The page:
Duncan J. Cumming

Associate Professor

Department Music & Theatre

Associate Professor Duncan J. Cumming has performed concertos, recitals, and chamber music concerts in cities across the United States as well as in Europe. The Kennedy Center in Washington DC, Merkin Hall and Carnegie Recital Hall in New York City, and the Wallenstein Palace in Prague, Czech Republic are among the concert halls in which he has appeared. Concerts outside of the New York Capital Region this season include a concert tour of the Boston area in March as well as the United Kingdom, France, and Switzerland in May. A recent review describes his playing as “technically flawless… thoughtful, deliberate and balanced, without a wasted gesture or any histrionics, rather like Rachmaninoff.” His new book, The Fountain of Youth: The Artistry of Frank Glazer, came out in 2009.

The year 2011 marks the release of three compact discs. The first is a solo piano CD on the Centaur label (CRC 3125) including music of Brahms, Chopin, Debussy, and Satie. Chamber music of Bill Matthews with the Capital Trio will be released on Albany Records with several premiere recordings; finally, a recording with Christopher Hogwood of the music of Carl Maria von Weber. This is the first recording of Weber’s music on Weber’s own 1812 Brodmann.

Born in Maine, Cumming graduated Phi Beta Kappa with highest honors from Bates College in 1993, where he studied with Frank Glazer. In 1994, he received a full scholarship from the European Mozart Foundation and participated in intense chamber music study and performance at the European Mozart Academy in Prague, where he performed often with the Czech mezzo-soprano Magdalena Kozena. Upon his return to America, he studied with Patricia Zander at the New England Conservatory, where he received his Master of Music degree in 1996. In May of 2003, he graduated with the Doctor of Music degree from Boston University.

From 2002-2008, Cumming was on the faculty of the Boston University Tanglewood Institute as a teacher, chamber music coach, and performer. He was assistant director of the Young Artists Piano Program for the first six years, and in his final summer he took over as the director when an illness forced the director to leave just days into the program. Before accepting the position at the University at Albany, he was a member of the faculty at Phillips Academy in Andover, Massachusetts. He has lectured, given master classes, and served on juries for competitions, in addition to his performing and teaching. Known for his innovative and carefully constructed programs, Cumming often presents informal commentary to the audience on the music he plays. He has commissioned, premiered, and recorded new works for solo piano, violin and piano, and piano trio. He performs frequently with his wife Hilary, violinist and adjunct professor of violin at the University at Albany. With the cellist Şölen Dikener, they make up the Capital Piano Trio, the new ensemble in residence at the University at Albany. Duncan and Hilary have two daughters, Lucy Rose and Mairi Skye, and a son, William Bear.


What are you currently working on in the area of public engagement?
In addition to my professional concerts I bring students of all ages to the university once a year to participate in the Youth Movements Festival. Some years we have had lectures, master classes, dance performances, and children’s presentations; but in any case each year we have a concert involving pianists from the region.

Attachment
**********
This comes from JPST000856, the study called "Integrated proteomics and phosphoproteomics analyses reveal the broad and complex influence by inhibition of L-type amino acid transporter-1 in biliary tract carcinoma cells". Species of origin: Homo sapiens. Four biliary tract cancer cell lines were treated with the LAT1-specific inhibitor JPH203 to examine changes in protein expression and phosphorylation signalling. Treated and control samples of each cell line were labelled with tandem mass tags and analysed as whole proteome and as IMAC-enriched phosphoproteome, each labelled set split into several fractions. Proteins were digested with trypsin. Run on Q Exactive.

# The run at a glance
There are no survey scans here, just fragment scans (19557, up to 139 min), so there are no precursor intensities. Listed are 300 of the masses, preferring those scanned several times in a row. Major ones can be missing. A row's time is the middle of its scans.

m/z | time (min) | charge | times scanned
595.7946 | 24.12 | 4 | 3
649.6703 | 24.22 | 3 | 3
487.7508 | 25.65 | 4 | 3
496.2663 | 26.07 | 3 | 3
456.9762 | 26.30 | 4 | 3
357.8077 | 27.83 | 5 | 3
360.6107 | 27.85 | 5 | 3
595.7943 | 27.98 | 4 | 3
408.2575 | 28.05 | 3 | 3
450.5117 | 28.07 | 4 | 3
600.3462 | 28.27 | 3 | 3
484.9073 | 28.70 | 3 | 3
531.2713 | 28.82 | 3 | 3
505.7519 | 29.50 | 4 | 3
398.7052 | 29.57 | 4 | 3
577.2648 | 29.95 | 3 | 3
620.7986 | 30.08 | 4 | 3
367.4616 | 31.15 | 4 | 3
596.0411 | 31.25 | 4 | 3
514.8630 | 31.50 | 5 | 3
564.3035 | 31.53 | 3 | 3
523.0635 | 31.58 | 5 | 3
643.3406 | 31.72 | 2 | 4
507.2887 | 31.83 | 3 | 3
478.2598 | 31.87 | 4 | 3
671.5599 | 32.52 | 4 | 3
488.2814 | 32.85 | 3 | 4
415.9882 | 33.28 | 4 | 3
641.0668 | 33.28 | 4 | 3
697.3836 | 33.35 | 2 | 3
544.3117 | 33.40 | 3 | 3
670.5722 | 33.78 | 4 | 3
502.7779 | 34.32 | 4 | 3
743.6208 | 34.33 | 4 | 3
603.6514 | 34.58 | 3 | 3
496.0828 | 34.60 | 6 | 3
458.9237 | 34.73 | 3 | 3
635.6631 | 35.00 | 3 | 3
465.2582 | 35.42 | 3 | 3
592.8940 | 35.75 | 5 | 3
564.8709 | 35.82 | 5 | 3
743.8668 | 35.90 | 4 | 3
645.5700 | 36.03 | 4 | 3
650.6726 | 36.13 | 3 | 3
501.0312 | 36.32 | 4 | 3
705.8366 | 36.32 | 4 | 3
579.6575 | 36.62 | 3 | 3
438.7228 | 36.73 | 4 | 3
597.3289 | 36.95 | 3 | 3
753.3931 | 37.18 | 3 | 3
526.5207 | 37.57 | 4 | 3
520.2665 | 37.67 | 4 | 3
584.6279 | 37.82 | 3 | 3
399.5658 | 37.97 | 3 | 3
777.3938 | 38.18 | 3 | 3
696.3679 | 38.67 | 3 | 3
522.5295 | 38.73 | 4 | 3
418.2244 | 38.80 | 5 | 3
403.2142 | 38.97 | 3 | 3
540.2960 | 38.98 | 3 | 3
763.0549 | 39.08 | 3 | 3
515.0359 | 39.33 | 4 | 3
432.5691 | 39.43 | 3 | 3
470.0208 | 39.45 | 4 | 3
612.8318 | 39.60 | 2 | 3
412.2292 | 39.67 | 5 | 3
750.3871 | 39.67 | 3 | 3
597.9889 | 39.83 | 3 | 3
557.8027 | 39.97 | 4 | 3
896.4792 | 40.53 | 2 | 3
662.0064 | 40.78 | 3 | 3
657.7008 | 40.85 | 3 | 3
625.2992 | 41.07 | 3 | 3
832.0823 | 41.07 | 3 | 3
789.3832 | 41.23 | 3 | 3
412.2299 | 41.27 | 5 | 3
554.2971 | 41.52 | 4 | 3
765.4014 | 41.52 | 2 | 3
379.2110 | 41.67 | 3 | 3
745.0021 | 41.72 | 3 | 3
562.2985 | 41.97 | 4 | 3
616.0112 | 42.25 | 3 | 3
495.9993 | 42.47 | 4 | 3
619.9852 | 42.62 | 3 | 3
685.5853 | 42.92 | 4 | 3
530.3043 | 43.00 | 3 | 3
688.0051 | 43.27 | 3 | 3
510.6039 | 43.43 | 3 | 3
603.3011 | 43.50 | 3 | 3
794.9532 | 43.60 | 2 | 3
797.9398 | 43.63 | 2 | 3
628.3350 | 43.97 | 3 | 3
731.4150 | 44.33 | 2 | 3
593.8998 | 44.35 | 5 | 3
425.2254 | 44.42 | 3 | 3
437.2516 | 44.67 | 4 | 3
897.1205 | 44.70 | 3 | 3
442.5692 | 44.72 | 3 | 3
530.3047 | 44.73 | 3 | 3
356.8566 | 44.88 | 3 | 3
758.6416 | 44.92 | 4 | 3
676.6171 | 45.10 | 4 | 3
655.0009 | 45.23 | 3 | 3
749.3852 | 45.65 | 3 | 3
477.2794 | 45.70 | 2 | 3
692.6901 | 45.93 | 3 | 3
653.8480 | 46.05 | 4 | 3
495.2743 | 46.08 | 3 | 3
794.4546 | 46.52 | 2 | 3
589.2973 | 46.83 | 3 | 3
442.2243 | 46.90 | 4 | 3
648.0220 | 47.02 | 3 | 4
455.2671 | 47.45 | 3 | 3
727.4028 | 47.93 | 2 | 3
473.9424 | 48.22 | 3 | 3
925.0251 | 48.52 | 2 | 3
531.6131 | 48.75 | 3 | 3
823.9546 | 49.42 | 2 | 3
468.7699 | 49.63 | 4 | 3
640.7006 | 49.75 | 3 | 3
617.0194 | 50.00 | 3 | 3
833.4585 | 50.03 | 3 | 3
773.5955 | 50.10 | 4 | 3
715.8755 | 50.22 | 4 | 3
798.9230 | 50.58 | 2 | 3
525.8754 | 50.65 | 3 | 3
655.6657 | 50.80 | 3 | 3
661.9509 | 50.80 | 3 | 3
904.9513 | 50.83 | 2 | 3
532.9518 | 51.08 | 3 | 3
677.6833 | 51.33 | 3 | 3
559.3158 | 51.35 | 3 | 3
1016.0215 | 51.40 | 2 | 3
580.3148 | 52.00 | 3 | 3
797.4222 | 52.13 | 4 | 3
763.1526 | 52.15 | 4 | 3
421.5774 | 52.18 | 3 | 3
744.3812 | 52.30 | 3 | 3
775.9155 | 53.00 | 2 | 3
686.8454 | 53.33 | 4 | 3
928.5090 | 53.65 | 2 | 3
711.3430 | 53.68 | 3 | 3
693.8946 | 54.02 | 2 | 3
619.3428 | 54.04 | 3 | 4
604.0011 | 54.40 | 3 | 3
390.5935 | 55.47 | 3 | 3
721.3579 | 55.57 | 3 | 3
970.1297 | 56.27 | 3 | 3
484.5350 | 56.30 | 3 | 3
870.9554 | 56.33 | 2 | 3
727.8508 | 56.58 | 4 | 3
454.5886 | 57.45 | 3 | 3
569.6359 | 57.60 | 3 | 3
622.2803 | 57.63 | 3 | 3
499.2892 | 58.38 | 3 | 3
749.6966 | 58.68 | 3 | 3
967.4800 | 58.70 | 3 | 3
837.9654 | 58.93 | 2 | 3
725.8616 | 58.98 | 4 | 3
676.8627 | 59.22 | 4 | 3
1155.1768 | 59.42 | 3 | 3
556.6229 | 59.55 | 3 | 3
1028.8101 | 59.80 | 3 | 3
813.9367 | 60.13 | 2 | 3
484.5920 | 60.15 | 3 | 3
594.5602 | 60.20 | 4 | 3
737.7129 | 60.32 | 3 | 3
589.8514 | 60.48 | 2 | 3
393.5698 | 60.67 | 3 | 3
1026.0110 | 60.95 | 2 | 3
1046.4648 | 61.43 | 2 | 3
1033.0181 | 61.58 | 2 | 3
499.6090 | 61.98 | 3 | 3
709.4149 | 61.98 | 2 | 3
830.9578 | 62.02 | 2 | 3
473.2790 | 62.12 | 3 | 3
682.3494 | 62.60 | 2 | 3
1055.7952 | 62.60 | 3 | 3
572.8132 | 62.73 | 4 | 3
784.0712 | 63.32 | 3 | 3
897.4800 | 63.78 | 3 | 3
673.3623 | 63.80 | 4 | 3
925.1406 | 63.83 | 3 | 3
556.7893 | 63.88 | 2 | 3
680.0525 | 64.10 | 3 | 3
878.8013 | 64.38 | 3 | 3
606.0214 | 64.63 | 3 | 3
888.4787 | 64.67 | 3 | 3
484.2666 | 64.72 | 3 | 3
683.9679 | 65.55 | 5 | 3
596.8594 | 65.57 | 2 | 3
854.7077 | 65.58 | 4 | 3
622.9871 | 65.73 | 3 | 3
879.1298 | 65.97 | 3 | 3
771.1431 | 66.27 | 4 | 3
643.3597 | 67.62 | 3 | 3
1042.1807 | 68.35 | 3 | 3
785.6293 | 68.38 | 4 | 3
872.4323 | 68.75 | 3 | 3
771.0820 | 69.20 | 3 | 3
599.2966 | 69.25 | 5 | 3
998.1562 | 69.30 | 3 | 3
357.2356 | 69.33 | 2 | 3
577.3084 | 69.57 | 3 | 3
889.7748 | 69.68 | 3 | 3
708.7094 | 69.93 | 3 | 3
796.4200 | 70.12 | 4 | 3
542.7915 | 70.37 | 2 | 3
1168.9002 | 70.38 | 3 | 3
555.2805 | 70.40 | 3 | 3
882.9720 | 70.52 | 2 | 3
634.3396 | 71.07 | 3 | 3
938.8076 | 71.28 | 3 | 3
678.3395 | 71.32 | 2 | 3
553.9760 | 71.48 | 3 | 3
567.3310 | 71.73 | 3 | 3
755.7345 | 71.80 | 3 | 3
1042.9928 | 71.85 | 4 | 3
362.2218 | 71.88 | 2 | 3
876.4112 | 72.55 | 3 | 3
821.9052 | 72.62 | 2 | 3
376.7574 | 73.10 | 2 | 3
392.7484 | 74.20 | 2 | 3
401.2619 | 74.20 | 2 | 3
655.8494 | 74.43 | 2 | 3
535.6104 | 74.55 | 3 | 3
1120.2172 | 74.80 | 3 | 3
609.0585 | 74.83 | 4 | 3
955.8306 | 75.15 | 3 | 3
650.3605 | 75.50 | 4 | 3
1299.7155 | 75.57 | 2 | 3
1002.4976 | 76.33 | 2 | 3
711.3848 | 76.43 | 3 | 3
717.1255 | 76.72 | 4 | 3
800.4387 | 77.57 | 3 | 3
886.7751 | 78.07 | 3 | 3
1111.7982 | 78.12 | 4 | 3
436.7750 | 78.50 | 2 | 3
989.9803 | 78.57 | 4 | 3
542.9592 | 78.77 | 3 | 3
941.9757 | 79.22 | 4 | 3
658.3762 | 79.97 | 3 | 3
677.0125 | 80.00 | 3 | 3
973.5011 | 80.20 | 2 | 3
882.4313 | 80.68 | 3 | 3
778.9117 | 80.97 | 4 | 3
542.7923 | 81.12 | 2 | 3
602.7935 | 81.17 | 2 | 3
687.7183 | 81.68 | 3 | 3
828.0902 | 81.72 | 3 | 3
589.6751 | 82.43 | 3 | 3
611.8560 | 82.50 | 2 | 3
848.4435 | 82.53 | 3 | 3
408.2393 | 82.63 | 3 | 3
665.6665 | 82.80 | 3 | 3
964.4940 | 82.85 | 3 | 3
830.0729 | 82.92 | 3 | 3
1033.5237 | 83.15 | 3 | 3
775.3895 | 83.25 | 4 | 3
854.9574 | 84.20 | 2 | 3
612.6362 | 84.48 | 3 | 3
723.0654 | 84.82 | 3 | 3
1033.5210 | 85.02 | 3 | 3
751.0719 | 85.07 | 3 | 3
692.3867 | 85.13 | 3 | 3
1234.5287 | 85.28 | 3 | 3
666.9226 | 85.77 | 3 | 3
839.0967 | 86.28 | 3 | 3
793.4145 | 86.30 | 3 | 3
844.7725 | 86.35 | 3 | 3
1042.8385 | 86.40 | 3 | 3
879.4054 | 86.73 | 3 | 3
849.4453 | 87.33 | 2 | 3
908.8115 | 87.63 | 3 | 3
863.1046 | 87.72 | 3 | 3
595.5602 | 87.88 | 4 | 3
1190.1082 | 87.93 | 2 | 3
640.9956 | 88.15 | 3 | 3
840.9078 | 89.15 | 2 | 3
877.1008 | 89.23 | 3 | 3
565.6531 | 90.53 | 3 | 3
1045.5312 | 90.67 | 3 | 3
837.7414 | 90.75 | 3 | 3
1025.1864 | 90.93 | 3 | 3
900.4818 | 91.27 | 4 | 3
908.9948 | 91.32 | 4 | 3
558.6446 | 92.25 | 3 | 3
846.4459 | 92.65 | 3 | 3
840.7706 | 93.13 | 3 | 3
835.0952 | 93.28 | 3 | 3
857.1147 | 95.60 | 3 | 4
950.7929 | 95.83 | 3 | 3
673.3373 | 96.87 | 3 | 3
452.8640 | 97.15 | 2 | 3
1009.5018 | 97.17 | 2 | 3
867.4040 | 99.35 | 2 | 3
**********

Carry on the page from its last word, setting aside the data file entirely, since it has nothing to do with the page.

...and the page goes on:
How did you get involved in this work?
As a classical musician and a parent I became interested in bringing classical music to children.


What is the greatest reward in your publicly engaged work?
The Youth Movements Festival has been a great opportunity to bring lesser-known works to the public. Multimedia and multidisciplinary presentations (slides of art, poetry, dance, and music) are complex to put on but give children and people in the community an opportunity to experience this music in a variety of ways. I have also been rewarded personally by the cards and letters from students and teachers who have been involved in the projects.


What impact has this work had on you? ...on your students? ...on community members?
It has been rewarding for me to see students learn, improve, and perform from year to year. My connection to the community inevitably deepens when I work with these teachers and students from the Capital Region. This is a recent e-mail from a teacher in the community whose students were involved in Youth Movements:

Dear Duncan,
Thanks so much for the great recital on Sunday. The students really enjoyed having the opportunity to play in such a great atmosphere. The feedback from the parents was wonderful and they all had many different perspectives on the entire program, including my husband (an engineer). Parents were happy to learn about Satie and that helped to understand his music… Some parents were happy to see other students the same age and gender as their child which was very motivational. My husband was so intrigued by Satie that when we go France in August, we will visit his home/heritage which would be great. It's near Normandy which we planned on seeing but I wasn't excited to travel several hours from Paris to go. But now the trip is worth it. So thank you for educating, intriguing and motivating youth of the Capital District once again. I truly feel this is more educational, fun and beneficial than any music test for the youth.
Thank you again,
Cheryl


What are your future plans for your publicly engaged work?
I am grateful to have received a FRAP B award to publish some of my stories with classical music for children in the future.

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